We know you want fuller, more fluttery lashes. How? Because we do, too. “My perspective is that they make us look younger and that’s all there is to it,” says Montclair-based dermatologist Jeanine Downie, MD, noting that the thick lashes of our youth start thinning in our late 30s—ironically the only part of our bodies that thins out when we’re pushing 40. Here’s everything you need to know about enhancing your lashes, as told by the experts.
Faux fringe allows us to rock a notice-me eye without the commitment or expense of longer-lasting options. Silky mink fibers or synthetics come attached to a flexible band that’s glued to your natural lashes. They come in both natural and over-the-top styles, and can be contoured to enhance all eye shapes, says makeup artist Ashlee Kleinschmidt, owner of Muah Makeup & Lash Bar in Westwood. “We can pick up someone’s style and comfort level right away,” she says, adding that, “it’s going to feel funky for 10 minutes or so,” but then you’ll bat ’em like a pro. Fake lashes need to be removed gently with waterproof makeup remover or coconut oil.
Cost: $10+ for synthetics, $25+ for mink.
How long do they last: Until bedtime.
Bottom line: A fun and affordable way to experiment with a bold new look.
Boosters and serums turn short, sparse lashes long and lush. Some boast vitamins, peptides, oils and other nurturing ingredients to coax hairs into growing long and strong. GrandeLash is a favorite among experts, along with Rodan & Fields’ popular Lash Boost. Latisse is the only FDA-approved prescription that creates longer, thicker and darker lashes, says Downie—but hairs can grow a bit wild, lids can slightly darken, eye color can change and it can cause hair growth in places it drips.
Cost: Latisse costs $400 for a year’s supply; serums vary, but average around $150.
How long does it last: As long as you use it. If you stop, your lashes will return to normal in a few months.
Bottom line: Perfect for those who prefer in-home treatment; boosters and serums also complement other enhancements.
The luxe look favored by celebrities, faux synthetic, silk or mink hairs in assorted lengths and thicknesses are glued to each lash (at least 70 per eye) to create feathery, fluffy lashes. The effect is striking, says celebrity esthetician and owner of The Beauty Buster in Westfield Lora Condon. “You just wake up and look good,” she says. The downside? Extensions are expensive and a commitment: Fills are required every 2-3 weeks to replace fallen lashes. Be warned: Poorly applied extensions can damage the original lashes and cause infections and irritation.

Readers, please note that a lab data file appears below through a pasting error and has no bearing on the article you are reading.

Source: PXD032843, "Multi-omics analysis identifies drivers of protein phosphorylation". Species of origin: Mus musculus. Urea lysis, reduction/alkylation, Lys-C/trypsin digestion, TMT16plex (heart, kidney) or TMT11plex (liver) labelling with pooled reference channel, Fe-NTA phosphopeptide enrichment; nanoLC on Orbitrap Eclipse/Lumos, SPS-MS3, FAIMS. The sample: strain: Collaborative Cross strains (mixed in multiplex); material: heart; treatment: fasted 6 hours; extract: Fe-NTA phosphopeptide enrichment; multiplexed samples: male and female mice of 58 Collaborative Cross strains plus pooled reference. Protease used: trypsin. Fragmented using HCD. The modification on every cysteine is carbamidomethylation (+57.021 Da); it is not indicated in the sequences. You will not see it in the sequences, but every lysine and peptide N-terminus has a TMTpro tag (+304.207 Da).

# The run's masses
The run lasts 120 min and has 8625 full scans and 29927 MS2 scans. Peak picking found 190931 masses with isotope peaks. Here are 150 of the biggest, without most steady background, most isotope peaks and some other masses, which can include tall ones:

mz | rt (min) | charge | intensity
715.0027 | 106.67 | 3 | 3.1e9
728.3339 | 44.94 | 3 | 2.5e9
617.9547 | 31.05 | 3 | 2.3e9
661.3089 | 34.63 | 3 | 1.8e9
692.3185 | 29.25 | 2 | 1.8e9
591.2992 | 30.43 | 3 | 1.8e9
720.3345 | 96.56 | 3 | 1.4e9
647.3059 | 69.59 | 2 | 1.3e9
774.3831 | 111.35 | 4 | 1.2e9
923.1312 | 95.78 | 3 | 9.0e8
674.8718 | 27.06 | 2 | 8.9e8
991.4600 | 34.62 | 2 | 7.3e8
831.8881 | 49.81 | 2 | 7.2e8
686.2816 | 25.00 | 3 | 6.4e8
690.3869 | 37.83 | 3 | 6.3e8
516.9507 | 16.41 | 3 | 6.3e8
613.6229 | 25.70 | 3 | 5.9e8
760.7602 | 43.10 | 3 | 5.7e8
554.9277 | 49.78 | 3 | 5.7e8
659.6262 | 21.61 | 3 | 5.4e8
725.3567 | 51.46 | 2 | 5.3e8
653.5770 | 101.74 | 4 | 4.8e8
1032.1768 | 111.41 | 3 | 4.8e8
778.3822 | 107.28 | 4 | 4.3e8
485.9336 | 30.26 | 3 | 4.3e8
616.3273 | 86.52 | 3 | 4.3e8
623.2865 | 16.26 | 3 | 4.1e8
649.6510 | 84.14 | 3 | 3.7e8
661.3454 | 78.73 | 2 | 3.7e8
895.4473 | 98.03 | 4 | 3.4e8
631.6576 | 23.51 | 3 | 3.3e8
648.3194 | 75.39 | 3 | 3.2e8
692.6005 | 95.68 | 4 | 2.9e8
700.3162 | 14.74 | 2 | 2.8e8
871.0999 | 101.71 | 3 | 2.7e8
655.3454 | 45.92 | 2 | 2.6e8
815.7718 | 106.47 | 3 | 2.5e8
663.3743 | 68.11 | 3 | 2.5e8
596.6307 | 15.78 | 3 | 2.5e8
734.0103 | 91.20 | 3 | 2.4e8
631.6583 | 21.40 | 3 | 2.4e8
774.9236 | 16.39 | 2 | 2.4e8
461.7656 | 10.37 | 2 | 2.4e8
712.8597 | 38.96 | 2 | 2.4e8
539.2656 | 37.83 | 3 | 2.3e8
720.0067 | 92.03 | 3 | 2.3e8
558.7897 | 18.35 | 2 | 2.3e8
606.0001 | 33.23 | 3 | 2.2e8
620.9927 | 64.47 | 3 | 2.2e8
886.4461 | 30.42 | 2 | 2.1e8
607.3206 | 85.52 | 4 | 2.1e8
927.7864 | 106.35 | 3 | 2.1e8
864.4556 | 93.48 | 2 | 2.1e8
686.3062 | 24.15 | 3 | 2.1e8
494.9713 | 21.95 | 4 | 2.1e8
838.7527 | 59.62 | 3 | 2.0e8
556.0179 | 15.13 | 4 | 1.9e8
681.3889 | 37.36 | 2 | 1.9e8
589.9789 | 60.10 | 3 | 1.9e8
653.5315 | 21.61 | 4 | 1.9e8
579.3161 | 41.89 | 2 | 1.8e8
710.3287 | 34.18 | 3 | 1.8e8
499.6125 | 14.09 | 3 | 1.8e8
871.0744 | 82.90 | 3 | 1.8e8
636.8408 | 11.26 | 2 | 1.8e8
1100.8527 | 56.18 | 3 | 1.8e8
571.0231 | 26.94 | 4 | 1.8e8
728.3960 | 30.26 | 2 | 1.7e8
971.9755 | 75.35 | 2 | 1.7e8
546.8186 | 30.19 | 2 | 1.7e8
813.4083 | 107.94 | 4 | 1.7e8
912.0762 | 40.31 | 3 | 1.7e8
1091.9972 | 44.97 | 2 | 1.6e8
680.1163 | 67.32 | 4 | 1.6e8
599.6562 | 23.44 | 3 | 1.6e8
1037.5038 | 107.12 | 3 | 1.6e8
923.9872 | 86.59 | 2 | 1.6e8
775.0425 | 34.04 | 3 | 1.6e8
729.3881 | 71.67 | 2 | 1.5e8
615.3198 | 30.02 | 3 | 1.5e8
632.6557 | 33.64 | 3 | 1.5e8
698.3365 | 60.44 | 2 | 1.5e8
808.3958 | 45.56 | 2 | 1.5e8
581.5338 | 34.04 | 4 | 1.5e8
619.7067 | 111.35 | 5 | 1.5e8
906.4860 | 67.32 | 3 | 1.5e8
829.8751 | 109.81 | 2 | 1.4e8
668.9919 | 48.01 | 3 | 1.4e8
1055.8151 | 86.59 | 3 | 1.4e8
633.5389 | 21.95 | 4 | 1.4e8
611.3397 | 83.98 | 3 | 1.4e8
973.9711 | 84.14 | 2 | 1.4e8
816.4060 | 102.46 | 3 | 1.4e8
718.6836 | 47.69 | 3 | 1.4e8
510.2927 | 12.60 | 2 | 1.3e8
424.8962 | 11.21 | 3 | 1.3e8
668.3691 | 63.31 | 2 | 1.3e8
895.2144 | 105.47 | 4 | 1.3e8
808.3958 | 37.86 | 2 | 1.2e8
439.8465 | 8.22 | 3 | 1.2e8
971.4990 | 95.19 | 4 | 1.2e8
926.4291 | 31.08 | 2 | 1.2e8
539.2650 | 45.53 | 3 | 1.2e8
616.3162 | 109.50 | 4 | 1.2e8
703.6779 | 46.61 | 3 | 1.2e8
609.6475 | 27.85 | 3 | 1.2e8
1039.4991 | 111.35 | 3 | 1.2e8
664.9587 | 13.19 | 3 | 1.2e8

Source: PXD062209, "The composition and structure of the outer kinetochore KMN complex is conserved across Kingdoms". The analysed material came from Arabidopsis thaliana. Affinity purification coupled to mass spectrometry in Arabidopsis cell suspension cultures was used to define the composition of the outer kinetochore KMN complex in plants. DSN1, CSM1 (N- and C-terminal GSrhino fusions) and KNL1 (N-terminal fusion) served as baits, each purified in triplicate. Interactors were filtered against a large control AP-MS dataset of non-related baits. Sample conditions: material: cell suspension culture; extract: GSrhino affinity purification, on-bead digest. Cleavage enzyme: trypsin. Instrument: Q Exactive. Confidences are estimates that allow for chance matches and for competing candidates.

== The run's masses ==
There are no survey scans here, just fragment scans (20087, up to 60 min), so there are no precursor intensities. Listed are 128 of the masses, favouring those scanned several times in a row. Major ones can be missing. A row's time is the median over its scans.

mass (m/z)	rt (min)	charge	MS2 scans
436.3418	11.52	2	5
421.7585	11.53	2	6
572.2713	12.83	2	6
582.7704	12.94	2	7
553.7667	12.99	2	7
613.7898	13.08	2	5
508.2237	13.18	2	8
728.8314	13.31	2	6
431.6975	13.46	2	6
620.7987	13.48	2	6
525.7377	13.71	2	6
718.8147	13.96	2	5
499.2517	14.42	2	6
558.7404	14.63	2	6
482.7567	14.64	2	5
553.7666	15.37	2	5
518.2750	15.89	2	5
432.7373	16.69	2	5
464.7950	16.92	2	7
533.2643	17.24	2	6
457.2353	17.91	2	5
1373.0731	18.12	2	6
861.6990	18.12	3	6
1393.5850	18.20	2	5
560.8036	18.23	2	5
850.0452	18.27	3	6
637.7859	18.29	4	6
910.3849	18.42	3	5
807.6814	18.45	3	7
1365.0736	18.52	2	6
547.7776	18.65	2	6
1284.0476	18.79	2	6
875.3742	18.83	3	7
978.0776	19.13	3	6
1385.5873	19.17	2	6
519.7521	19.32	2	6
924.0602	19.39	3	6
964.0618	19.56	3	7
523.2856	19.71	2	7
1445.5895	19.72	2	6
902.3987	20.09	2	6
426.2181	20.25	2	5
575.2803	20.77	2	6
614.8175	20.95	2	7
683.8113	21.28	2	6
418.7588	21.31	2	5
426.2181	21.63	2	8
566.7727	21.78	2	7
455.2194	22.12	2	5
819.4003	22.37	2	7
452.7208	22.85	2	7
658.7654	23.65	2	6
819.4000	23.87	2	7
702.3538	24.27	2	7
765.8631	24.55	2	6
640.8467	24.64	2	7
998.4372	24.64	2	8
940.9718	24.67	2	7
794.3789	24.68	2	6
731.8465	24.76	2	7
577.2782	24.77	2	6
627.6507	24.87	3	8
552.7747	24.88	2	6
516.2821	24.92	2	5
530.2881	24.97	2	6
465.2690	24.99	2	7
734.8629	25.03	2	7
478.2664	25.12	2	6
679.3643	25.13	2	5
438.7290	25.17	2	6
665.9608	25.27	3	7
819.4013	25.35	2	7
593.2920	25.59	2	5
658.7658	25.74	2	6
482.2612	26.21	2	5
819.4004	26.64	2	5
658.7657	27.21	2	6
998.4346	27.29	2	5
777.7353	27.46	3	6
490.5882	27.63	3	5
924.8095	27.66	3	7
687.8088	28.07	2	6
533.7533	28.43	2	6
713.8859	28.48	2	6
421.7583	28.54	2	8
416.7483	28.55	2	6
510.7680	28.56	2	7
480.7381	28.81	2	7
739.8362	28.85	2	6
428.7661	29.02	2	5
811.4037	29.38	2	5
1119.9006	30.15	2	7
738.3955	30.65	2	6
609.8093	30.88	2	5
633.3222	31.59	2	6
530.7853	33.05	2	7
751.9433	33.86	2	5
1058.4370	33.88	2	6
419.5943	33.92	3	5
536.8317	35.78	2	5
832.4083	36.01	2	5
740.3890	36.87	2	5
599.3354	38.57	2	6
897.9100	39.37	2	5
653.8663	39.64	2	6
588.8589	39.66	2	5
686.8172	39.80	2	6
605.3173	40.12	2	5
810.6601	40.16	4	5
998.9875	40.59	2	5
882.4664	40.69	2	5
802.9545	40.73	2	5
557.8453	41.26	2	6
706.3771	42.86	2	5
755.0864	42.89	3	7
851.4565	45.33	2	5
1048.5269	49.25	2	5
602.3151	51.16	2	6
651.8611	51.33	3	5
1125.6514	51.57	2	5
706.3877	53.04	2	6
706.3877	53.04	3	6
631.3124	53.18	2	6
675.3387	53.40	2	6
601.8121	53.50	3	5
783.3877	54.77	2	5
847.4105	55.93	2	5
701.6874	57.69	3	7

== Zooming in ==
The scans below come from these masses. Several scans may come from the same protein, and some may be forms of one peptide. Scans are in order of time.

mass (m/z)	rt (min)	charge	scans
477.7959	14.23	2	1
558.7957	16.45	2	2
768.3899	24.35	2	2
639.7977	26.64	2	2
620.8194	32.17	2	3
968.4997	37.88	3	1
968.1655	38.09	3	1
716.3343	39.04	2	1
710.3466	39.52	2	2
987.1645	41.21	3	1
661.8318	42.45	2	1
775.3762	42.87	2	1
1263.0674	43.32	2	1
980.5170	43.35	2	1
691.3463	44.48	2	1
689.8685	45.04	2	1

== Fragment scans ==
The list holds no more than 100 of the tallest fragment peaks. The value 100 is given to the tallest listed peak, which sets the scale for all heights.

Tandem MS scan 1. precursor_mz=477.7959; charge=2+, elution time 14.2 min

Cost: $100-$300 for the first set; fills $50+.
How long do they last: 2-3 weeks.
Bottom line: If you want it all—darker, thicker, longer and curlier—and have the time and money, extensions will take your lashes from meh to OMG.
Lash lifts (some call them perms) are the ultimate in “I woke up like this” beauty. According to master lash artist Suzette Zuena, owner of LH Spa and Rejuvenation in Livingston, chemically-dampened lashes (think keratin) are meticulously pushed back around specially designed pads or rods to create either a lifted or curled look. “We perfectly place every individual lash because however you place them is how they’re going to come out,” she says. “You’ll look more awake, hide that hooded eye and cut down on time in the morning.” They may even stay a bit lifted on their own after two treatments.
Cost: Around $150.
How long does it last: About two months.
Bottom line: Less dramatic than extensions, but you’ll still enjoy open, lifted lashes that don’t require upkeep.
How do you find your soul mascara? While some formulas are definitely more premium than others, it often comes down to the wand. A thin wand lengthens; a curved wand curls; a big, thick wand adds volume; a tapered wand lets you coat every last lash; S-shapes fight clumping, and hourglass shapes distribute evenly. The play between the wand and formula is where the magic happens. To apply like a pro, “use a lash curler to gently pump a few times on the lash line. Then apply a primer. Then mascara,” says Kleinschmidt.
Cost: Anywhere from $8 to upwards of $60.
How long does it last: Until it smears down your face or you gently wash it off.
Bottom line: Quick, convenient and affordable, mascara is the go-to for most of us lusting after better lashes. Taking it off, however, is the worst.